If there are sticky points, or a company is having difficulty being identified during the buyer’s journey, they won’t be a part of the selection process.

When it comes to UX, this can be the same. The moment that there is a point of stickiness on a website or within the user’s navigation, they could leave the site and be gone forever.

Here are some questions that are often asked when considering UX from the user’s perspective:

Can you use it? Can you find it? Does it serve a need that you have? Do you want to use it? Do you find it valuable? Do you trust it? Is it accessible? How accessible is it?

So, ultimately, why is all this so important?

First off, the better experience that your users or visitors have, the more likely they are to make a purchase, sign up, or take action in your company’s online goals.

Even more important, is the fact that Google algorithms are set to understand and measure user experience metrics as well, and it is a ranking factor that can be seen throughout Google’s search algorithm.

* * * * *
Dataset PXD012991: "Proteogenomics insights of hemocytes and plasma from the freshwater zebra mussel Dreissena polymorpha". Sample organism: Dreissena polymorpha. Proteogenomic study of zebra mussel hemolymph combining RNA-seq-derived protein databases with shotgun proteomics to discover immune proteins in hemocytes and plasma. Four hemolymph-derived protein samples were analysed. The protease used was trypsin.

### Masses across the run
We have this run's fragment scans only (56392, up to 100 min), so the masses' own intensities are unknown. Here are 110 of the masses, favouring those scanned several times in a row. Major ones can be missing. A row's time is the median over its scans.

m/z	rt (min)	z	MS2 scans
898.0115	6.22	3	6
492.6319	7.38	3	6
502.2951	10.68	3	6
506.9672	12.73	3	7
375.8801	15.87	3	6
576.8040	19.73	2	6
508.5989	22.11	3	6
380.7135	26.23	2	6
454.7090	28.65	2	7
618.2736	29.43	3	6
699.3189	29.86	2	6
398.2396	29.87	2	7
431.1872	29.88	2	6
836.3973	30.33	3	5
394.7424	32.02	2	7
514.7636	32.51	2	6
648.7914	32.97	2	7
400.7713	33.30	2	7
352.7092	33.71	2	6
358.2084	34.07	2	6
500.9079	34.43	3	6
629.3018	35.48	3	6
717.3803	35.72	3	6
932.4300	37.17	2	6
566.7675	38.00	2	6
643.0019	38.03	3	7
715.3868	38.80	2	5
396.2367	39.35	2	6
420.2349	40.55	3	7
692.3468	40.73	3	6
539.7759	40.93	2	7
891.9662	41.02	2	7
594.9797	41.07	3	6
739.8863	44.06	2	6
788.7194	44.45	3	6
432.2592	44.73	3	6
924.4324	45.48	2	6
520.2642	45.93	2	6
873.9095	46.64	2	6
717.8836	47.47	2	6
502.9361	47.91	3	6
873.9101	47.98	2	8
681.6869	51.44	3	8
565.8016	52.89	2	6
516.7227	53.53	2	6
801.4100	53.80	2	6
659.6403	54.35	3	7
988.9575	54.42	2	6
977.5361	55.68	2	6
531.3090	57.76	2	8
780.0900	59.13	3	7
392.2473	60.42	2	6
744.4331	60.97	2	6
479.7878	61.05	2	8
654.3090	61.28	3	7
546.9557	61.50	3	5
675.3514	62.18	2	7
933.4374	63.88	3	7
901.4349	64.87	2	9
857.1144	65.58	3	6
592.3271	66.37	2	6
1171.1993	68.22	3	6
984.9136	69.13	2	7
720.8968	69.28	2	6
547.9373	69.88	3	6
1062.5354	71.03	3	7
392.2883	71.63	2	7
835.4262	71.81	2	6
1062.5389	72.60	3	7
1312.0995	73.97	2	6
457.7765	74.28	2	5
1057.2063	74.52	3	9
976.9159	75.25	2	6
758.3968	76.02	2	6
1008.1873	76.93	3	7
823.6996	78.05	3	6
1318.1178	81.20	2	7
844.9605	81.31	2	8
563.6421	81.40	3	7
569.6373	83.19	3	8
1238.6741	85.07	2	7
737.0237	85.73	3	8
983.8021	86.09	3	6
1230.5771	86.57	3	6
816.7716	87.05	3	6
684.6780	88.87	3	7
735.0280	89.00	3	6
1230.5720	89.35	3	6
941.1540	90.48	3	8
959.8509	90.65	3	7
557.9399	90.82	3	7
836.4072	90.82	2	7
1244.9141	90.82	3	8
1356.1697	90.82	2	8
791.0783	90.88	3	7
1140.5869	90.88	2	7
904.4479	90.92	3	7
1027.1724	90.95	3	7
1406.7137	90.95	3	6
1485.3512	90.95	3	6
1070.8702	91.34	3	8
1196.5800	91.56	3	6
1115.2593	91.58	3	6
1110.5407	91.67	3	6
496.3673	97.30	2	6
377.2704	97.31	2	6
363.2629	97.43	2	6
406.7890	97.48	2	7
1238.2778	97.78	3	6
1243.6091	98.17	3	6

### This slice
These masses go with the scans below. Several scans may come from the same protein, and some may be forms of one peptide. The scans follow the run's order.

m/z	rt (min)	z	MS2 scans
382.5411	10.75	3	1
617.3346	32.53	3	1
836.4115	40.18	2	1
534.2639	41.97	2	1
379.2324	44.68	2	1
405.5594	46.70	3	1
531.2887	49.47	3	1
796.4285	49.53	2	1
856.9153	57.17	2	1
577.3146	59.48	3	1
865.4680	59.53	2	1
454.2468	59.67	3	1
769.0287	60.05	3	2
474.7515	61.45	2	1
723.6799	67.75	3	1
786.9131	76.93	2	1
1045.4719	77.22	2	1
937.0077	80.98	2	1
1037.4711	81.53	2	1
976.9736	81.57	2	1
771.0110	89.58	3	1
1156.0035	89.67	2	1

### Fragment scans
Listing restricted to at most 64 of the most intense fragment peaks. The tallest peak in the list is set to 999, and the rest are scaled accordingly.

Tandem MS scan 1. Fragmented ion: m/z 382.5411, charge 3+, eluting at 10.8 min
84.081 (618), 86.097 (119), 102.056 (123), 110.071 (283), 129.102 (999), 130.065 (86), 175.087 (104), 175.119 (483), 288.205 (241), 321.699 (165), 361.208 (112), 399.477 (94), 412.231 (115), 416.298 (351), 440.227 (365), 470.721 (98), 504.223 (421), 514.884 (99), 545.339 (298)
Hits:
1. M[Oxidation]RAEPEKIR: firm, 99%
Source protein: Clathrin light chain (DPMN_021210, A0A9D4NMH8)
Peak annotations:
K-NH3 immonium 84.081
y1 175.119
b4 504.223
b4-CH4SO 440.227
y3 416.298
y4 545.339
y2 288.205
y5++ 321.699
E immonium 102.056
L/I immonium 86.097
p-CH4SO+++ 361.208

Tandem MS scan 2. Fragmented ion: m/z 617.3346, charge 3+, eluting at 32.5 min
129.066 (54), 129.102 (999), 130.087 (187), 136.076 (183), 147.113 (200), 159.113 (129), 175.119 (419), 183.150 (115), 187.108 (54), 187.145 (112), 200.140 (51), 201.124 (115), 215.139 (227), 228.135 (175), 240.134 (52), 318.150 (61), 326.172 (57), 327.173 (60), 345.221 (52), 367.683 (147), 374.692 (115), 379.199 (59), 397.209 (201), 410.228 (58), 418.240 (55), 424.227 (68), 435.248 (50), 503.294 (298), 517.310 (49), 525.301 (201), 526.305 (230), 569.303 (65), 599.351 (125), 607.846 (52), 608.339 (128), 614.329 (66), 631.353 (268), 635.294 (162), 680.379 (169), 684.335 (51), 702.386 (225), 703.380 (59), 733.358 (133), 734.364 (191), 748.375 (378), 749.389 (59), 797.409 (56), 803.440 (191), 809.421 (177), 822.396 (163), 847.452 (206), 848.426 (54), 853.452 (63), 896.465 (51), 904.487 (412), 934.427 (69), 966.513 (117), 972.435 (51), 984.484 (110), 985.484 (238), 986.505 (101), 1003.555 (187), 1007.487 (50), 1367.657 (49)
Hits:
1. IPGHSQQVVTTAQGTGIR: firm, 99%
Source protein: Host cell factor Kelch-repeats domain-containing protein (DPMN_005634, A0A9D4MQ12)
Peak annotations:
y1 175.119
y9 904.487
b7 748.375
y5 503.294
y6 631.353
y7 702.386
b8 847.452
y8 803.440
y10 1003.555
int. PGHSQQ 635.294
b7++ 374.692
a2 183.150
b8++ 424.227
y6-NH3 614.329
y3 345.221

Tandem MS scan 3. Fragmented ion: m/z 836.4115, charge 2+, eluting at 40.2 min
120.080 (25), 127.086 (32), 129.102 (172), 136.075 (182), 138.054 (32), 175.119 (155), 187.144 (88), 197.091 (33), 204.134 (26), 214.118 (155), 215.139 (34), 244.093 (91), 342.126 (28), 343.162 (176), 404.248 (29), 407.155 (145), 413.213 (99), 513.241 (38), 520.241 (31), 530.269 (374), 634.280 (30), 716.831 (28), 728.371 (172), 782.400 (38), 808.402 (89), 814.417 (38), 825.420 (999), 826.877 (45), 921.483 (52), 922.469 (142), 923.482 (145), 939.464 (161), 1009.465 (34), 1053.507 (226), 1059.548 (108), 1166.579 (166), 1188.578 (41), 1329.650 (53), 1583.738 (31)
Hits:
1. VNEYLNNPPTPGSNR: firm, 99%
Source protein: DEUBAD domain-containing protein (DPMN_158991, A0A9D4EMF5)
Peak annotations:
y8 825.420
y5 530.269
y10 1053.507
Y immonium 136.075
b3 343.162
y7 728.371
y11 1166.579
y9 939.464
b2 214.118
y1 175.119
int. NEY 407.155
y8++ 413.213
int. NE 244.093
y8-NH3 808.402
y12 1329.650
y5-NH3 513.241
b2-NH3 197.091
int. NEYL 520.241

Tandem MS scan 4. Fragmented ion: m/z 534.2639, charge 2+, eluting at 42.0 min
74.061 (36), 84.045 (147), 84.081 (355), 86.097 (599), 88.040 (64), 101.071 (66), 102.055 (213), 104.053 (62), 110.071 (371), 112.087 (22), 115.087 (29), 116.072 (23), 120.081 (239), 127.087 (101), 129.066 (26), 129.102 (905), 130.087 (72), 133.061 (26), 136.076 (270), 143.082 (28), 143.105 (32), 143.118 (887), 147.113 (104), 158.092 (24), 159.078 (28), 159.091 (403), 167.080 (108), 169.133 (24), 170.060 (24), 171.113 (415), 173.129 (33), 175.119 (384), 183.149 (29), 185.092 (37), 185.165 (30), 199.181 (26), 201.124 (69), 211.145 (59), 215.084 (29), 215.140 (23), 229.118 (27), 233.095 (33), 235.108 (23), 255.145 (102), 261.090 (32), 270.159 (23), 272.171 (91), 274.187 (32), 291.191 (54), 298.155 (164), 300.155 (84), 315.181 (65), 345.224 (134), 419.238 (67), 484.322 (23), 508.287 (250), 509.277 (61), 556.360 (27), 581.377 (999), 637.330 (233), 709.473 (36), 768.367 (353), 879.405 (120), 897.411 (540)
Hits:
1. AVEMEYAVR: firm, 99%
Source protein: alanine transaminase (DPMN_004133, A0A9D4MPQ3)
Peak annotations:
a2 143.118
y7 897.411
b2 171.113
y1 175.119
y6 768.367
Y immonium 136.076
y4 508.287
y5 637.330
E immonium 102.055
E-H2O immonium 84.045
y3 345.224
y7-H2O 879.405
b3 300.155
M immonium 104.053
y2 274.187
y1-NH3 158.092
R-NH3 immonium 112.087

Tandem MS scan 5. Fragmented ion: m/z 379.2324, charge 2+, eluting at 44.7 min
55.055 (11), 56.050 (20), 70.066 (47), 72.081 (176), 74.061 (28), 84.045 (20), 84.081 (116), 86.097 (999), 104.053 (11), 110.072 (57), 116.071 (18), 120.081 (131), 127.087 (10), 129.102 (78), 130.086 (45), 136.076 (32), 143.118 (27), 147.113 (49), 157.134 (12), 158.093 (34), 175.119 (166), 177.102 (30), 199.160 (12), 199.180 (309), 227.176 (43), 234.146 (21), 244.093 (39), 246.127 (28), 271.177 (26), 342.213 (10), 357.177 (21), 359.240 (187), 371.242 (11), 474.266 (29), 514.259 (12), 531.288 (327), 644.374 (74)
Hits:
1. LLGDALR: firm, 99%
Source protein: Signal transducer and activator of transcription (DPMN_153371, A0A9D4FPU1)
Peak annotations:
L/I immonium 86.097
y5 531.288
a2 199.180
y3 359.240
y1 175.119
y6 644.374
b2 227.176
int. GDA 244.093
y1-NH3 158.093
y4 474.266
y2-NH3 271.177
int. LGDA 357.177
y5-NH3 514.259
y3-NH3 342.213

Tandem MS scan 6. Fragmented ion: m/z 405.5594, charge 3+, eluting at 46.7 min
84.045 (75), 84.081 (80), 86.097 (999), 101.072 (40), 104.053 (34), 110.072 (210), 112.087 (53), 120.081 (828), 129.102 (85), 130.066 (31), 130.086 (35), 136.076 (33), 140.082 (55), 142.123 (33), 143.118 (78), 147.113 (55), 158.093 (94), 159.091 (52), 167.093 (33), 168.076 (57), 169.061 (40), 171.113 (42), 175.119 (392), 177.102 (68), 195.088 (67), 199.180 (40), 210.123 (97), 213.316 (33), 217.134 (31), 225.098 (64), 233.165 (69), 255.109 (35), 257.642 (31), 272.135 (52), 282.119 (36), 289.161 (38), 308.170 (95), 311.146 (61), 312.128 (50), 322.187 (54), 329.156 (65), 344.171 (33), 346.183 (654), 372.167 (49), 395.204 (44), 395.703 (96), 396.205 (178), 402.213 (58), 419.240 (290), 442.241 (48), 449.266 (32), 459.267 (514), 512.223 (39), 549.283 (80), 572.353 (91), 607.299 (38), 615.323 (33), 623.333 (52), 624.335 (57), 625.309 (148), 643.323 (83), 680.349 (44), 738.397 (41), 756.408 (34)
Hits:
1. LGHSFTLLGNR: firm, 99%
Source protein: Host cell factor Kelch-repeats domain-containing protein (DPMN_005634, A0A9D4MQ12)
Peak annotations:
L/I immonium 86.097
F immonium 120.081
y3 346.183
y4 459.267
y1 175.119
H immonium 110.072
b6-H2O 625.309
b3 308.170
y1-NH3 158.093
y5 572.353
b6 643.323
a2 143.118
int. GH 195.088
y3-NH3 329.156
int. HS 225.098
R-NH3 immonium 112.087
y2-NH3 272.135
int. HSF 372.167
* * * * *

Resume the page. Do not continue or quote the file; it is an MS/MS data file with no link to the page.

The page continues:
It makes sense for Google to do so, considering that their search rankings are showing the links to websites that should most easily answer the query that was input into the search bar.

Poor user experience on a website could look bad for both your company and for Google’s engine results.

At this point, you’re probably familiar with RankBrain, but if not you can check out the link. This is Google’s name for the engine that takes SEO factors into account when ranking your website. The ranking factors include behavior metrics like pages per session, bounce rate, dwell time, and organic CTR.